The Definition of Love PDF Print E-mail
Written by Dr. John E. Russell Sr   


The barnacle, a relative of the shrimp, starts life as one of 10,000 microscopic eggs. It grows into a tiny crablike organism, and after about four weeks of floating around it decides to give up life as a drifter and settle down for good. The National geographic Society provides some interesting facts abut the barnacle. The Society calls the barnacle the "world's most solid citizen" because once it settles down for life nothing can move it. Man cannot begin to match the strength of the glue God gave this lowly marine life. Homemade glue from barnacles is the world's strongest, with a shear strength of more than 7,000 pounds per square inch. That is twice the holding power of epoxy glues that help hold a spacecraft together. The crusty barnacle sticks so solidly to ship's bottoms that it takes a jackhammer or sandblaster to knock it loose. Even then, barnacles may pull shreds of steel hull plates with them. Barnacle adhesive softens but still holds firm at temperatures above the melting point of lead, 620 degrees Fahrenheit. At 283 degrees below zero it does not crack or peel. ("Thought for the Month: Barnacles and Watermelons," Christian Battle Plan, March, 1974).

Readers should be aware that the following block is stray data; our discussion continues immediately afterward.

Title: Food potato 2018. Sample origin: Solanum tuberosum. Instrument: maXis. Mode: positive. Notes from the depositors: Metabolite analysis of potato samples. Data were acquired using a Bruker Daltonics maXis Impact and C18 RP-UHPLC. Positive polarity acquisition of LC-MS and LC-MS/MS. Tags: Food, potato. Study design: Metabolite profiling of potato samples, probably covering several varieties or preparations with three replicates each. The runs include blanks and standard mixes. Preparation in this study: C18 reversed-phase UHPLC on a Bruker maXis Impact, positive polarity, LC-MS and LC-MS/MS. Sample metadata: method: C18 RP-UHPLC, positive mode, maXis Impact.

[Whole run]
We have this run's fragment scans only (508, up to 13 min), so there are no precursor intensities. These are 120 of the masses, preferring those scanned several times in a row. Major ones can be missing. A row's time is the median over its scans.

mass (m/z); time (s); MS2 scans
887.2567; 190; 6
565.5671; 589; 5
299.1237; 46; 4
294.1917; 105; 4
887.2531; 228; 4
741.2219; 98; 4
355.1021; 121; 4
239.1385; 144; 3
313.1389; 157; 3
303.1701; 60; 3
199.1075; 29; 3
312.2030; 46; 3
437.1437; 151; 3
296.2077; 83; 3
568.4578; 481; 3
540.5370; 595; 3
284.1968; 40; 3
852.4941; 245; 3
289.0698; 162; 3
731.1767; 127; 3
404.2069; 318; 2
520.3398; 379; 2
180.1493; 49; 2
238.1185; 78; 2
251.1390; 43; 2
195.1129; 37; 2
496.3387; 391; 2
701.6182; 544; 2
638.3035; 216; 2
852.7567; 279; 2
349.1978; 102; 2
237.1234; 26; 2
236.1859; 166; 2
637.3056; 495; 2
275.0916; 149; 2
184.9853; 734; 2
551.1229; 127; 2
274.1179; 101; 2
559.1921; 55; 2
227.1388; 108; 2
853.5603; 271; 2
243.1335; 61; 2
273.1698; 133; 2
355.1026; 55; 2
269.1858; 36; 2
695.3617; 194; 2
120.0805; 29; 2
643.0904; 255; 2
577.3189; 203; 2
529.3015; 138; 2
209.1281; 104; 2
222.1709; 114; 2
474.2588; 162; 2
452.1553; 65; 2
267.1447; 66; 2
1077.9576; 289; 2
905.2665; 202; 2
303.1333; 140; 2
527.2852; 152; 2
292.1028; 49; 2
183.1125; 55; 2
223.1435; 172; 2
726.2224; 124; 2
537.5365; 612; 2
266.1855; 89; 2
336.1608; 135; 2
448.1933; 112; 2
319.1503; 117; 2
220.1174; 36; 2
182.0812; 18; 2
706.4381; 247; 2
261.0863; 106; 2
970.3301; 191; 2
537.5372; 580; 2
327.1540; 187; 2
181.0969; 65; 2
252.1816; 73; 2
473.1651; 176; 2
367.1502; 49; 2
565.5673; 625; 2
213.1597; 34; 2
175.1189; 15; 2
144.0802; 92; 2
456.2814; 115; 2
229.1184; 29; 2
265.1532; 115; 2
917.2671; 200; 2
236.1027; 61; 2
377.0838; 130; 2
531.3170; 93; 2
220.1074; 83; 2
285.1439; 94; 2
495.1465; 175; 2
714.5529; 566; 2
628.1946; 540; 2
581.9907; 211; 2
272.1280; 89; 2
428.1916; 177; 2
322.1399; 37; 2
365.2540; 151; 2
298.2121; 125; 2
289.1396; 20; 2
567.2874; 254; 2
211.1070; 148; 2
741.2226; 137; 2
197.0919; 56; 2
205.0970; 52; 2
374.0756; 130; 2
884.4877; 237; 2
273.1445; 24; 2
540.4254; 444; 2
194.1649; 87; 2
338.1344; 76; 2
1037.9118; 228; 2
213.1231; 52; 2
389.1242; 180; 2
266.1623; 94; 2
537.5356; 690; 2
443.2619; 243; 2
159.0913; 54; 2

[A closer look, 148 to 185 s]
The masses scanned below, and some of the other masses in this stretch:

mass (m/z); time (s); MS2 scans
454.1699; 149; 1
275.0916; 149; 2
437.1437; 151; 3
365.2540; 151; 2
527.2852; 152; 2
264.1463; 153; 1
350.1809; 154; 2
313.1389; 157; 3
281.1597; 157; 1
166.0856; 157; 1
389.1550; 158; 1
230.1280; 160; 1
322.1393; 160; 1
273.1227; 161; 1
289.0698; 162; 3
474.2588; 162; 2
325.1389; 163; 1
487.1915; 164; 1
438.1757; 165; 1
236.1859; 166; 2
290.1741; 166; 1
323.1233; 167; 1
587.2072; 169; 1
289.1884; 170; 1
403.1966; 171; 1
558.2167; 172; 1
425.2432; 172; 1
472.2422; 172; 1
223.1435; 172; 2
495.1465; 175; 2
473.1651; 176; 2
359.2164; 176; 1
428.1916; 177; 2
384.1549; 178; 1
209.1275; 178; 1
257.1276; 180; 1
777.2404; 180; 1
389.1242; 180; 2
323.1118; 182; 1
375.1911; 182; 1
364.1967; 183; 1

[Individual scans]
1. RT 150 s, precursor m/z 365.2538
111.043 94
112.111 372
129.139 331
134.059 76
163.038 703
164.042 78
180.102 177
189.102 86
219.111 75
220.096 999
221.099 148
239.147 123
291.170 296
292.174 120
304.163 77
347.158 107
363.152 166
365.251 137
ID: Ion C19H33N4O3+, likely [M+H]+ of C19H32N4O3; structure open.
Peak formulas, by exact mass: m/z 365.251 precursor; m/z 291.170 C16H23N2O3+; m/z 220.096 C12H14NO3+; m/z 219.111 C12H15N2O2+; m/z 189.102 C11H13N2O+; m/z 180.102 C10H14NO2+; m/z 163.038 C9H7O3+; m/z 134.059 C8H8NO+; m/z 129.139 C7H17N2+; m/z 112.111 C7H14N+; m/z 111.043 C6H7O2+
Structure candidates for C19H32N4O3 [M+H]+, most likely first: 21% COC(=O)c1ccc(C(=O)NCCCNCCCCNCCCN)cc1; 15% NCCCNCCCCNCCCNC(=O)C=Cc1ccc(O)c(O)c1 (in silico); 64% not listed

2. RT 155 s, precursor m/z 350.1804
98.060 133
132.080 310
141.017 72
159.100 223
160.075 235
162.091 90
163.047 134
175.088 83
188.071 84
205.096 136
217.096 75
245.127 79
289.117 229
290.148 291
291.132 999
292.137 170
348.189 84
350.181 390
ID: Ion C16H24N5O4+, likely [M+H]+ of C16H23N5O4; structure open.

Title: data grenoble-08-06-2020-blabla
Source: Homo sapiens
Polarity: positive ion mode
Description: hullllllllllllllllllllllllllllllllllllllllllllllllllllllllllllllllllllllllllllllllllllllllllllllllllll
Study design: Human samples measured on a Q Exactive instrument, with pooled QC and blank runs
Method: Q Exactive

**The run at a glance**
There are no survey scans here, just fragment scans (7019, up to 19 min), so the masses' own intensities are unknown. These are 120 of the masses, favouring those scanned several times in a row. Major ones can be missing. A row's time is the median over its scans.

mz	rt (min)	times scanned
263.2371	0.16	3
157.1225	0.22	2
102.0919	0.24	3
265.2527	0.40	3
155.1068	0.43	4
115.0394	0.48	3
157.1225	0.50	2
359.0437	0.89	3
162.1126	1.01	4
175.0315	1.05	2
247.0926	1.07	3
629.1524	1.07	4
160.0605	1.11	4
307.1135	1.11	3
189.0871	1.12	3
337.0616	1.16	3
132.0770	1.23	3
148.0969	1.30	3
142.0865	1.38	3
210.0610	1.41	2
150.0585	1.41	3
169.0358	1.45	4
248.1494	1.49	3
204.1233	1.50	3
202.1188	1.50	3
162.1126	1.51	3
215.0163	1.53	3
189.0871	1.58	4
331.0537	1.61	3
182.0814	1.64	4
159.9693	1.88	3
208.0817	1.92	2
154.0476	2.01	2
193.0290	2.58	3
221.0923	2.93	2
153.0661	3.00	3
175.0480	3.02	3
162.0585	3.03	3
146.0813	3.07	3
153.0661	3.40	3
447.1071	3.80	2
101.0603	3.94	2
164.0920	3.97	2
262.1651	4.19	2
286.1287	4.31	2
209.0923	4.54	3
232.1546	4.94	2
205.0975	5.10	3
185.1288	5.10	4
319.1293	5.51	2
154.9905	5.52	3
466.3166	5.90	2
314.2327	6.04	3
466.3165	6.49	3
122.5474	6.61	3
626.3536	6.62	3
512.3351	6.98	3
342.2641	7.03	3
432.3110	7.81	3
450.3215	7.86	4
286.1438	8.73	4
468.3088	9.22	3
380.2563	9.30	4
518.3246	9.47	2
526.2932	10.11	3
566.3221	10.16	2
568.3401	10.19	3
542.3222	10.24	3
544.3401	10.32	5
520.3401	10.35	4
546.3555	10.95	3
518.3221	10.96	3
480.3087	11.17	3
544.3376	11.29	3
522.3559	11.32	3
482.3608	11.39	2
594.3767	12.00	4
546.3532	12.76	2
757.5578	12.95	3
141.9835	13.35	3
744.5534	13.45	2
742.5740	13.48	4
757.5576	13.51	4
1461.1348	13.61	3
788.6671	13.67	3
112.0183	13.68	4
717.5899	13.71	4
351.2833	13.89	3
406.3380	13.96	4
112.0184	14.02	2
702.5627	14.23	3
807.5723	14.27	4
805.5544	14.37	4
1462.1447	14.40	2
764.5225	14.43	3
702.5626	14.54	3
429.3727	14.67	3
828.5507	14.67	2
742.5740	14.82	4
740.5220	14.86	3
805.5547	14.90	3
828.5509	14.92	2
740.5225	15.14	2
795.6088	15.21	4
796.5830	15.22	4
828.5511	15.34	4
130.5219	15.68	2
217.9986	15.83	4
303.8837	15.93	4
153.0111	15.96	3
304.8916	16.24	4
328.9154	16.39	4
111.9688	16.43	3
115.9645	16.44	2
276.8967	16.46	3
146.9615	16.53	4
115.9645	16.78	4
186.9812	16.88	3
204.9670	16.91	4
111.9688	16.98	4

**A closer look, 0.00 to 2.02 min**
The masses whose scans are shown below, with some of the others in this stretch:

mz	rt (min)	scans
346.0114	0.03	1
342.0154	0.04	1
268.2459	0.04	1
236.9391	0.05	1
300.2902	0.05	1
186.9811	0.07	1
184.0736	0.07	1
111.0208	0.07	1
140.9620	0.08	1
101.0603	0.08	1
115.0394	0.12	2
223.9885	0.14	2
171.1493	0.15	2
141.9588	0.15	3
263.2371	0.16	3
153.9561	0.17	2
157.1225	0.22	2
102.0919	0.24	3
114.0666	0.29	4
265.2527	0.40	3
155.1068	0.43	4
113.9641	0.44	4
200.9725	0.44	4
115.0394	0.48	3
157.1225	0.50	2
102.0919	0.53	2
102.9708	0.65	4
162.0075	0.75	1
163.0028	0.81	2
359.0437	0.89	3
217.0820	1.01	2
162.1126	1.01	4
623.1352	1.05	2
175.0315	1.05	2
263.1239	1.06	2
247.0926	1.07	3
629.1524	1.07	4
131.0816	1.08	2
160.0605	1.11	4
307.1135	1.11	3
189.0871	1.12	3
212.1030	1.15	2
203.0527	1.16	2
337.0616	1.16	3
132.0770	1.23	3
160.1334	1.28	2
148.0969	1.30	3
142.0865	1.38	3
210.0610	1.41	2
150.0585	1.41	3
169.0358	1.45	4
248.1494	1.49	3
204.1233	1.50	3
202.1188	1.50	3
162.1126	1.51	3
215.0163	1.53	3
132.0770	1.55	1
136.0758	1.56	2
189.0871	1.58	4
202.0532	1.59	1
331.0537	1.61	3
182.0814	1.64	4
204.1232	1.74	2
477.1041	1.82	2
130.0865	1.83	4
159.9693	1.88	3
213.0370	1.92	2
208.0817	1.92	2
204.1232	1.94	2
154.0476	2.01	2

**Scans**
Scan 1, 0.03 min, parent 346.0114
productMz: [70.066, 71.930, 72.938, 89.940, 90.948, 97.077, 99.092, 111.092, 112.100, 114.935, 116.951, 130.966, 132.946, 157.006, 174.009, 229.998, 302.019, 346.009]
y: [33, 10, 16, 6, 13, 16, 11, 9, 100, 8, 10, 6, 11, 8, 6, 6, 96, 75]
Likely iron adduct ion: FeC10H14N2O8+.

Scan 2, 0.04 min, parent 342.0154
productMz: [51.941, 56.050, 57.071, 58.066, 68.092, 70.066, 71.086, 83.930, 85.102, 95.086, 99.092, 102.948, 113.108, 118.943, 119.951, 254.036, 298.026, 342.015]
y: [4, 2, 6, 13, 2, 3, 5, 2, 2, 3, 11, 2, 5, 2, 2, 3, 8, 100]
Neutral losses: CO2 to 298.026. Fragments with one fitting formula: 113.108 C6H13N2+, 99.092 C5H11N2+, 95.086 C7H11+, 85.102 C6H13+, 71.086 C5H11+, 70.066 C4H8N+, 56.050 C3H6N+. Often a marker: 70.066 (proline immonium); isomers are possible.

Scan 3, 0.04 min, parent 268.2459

Just as God made this marvelous natural glue, so he made a "glue" for human relationships: love.

C. S. Lewis writes of four loves, three human and one divine. The three human loves are Eros, Philia and Storge. God's love is Agapē. [C. S. Lewis, The Four Loves (New York: Harcourt, Brace and Co., 1960), passim.] The English word love is an "umbrella" term, translating four different Greek words.

The Three Human Loves

Eros is sexual, romantic, and self-directed love. It is not found in the New Testament. Perhaps it is because Erōs (Latin, Cupid) was a Greek god with a bad reputation. However, sexual or romantic love is biblical and good in the context of marriage. There is more sexual enjoyment in marriage than a promiscuous life style.